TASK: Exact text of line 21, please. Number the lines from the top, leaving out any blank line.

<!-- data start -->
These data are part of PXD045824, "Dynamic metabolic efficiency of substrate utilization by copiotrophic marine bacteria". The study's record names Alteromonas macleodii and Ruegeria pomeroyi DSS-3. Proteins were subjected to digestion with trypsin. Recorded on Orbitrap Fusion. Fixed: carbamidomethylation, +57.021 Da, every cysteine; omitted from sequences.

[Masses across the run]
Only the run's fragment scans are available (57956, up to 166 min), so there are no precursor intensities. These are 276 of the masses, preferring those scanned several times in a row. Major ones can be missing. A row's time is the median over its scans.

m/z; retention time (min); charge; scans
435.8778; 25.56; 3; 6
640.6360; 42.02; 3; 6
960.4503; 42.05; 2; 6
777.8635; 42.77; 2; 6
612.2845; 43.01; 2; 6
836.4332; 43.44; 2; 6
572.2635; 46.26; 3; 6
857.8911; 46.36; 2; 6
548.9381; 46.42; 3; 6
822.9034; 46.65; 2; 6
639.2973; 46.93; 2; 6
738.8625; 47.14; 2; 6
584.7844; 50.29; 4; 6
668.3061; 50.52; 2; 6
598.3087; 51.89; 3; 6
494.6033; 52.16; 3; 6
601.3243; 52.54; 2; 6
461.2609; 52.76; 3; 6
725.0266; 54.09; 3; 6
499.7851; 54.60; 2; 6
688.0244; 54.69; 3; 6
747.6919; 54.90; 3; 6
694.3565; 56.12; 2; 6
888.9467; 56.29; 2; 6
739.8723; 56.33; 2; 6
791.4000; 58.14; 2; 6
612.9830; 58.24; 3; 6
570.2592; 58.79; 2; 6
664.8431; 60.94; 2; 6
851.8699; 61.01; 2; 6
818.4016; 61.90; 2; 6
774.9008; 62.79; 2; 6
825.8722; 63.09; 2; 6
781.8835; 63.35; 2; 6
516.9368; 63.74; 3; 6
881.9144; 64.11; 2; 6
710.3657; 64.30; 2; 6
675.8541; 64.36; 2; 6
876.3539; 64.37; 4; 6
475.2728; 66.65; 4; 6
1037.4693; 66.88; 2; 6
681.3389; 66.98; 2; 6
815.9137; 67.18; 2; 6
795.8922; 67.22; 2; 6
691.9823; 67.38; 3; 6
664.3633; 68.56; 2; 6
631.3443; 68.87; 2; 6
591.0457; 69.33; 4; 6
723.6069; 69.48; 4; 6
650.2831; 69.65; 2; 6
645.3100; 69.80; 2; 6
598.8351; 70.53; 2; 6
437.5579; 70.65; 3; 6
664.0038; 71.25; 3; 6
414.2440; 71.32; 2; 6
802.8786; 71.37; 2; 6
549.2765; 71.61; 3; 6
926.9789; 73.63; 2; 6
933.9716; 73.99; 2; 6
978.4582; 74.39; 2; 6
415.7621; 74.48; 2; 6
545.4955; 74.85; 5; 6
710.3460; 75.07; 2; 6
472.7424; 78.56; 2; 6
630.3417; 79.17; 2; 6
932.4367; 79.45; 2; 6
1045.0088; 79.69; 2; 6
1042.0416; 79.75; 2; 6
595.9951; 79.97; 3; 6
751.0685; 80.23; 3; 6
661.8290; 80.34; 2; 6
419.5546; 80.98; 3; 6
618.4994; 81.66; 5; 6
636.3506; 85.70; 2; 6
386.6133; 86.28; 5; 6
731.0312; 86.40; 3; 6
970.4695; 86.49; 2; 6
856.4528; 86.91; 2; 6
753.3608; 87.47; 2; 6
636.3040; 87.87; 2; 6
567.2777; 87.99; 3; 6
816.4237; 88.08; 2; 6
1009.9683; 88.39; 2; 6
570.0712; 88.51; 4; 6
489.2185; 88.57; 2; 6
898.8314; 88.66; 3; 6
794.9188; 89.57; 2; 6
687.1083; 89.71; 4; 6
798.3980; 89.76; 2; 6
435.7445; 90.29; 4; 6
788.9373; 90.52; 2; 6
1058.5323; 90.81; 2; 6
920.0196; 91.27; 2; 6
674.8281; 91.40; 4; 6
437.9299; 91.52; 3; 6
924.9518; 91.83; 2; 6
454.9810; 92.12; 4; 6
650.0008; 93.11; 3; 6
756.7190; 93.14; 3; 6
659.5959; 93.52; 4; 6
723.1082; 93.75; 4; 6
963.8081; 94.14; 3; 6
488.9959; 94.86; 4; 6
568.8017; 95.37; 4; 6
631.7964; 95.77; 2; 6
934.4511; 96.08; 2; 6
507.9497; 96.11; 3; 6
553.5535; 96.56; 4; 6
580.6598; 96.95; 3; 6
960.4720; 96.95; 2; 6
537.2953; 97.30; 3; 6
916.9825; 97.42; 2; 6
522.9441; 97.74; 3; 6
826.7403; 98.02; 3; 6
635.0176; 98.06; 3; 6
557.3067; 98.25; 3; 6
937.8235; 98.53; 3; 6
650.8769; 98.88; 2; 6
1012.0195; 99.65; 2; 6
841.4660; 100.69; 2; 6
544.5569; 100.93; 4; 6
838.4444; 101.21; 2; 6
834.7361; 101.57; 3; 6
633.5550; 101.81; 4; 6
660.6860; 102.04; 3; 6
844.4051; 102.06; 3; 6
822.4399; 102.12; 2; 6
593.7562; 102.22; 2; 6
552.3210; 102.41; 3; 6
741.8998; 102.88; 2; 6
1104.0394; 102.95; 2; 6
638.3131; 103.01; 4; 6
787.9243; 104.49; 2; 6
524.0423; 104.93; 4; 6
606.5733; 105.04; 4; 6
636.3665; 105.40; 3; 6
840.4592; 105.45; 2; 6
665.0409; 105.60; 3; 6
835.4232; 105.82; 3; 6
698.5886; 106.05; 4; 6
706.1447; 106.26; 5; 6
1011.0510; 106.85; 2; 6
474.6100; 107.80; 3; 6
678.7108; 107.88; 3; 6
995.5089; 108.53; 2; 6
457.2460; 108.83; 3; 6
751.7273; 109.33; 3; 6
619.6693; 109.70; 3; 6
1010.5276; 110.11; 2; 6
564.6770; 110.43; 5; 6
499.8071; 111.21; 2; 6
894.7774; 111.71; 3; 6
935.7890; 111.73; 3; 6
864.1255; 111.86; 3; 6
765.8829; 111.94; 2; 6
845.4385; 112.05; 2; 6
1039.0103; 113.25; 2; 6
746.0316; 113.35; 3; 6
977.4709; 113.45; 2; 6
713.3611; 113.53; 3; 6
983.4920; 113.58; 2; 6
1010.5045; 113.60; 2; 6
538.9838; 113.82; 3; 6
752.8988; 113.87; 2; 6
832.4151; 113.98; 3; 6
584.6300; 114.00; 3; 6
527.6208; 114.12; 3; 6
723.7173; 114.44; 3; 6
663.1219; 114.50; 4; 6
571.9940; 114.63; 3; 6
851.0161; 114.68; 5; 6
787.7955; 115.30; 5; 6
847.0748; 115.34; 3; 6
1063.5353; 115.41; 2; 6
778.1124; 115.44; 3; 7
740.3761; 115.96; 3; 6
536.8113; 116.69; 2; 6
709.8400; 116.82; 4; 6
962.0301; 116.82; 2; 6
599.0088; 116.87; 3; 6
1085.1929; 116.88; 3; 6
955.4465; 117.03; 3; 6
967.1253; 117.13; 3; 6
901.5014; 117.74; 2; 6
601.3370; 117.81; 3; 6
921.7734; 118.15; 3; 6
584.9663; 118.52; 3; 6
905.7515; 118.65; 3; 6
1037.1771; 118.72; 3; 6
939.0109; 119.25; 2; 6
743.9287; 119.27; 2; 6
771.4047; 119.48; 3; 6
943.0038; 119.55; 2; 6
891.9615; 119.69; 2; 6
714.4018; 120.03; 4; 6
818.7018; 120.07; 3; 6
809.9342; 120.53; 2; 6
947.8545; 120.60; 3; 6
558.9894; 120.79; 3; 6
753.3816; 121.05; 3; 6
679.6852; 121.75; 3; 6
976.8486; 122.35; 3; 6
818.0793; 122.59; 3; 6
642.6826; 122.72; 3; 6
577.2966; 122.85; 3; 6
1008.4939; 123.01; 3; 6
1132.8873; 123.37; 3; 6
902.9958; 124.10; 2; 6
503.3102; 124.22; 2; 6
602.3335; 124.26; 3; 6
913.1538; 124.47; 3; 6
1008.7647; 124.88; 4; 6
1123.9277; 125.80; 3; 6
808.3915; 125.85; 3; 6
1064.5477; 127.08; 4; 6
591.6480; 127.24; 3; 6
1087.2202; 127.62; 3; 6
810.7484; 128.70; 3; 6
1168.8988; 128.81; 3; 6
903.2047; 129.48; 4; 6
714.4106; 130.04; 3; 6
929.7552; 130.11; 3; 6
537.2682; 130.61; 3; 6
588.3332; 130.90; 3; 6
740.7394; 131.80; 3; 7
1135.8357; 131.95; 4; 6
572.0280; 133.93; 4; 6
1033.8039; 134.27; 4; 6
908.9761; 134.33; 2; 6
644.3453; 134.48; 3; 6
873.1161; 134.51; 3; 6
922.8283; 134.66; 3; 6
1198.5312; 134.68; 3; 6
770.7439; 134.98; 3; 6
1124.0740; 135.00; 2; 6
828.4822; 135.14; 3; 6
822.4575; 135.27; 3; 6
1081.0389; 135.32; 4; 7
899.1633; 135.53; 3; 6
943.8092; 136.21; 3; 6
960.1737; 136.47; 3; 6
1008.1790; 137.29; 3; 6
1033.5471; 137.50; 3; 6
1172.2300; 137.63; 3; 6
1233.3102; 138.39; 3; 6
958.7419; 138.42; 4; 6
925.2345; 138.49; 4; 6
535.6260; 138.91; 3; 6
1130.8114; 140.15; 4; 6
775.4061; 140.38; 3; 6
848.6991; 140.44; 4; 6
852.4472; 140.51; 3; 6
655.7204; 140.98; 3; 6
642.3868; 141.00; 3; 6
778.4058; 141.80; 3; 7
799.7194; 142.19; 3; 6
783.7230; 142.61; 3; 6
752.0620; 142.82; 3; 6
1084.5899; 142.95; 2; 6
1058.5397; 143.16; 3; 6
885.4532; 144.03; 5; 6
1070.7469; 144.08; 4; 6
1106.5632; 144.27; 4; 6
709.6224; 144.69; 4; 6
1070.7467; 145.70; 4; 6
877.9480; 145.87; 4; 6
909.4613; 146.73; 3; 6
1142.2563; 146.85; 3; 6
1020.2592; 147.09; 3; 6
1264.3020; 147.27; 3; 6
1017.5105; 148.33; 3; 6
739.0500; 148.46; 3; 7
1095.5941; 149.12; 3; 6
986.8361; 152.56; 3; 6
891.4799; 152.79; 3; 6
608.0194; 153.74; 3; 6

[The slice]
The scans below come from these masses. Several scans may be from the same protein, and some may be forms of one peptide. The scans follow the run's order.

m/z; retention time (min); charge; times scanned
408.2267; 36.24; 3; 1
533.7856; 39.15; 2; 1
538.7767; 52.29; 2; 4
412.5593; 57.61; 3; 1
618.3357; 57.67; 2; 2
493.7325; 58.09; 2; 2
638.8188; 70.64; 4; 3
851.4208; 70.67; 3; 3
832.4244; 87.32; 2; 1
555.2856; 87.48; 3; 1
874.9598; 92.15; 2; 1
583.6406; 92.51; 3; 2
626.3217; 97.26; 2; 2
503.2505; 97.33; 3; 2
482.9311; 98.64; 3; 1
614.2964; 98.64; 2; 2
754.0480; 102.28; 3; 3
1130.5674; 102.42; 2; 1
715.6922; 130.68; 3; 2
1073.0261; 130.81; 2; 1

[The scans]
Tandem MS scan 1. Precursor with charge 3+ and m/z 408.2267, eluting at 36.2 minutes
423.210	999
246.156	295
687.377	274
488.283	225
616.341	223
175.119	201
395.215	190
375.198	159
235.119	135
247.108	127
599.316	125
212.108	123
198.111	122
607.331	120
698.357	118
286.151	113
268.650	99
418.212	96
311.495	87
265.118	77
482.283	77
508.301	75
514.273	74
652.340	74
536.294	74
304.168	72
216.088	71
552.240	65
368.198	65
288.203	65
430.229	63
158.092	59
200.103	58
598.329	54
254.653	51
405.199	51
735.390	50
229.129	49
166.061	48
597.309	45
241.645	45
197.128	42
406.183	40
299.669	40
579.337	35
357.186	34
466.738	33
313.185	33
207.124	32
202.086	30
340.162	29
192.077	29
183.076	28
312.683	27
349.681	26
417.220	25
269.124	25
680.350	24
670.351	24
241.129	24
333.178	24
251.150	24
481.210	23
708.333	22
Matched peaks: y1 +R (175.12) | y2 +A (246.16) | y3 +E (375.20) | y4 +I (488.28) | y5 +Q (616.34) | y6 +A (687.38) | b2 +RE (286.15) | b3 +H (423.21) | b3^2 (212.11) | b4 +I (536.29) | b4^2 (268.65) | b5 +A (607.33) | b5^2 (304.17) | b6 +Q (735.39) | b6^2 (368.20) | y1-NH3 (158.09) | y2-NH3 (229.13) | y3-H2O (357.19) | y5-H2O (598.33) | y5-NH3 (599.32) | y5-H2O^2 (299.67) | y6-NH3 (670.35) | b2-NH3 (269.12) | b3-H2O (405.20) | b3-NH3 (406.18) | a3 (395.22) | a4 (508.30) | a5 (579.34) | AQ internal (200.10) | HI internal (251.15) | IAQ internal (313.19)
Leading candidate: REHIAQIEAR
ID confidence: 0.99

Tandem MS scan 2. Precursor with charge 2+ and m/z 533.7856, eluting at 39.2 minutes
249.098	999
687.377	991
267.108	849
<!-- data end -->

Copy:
601.3243; 52.54; 2; 6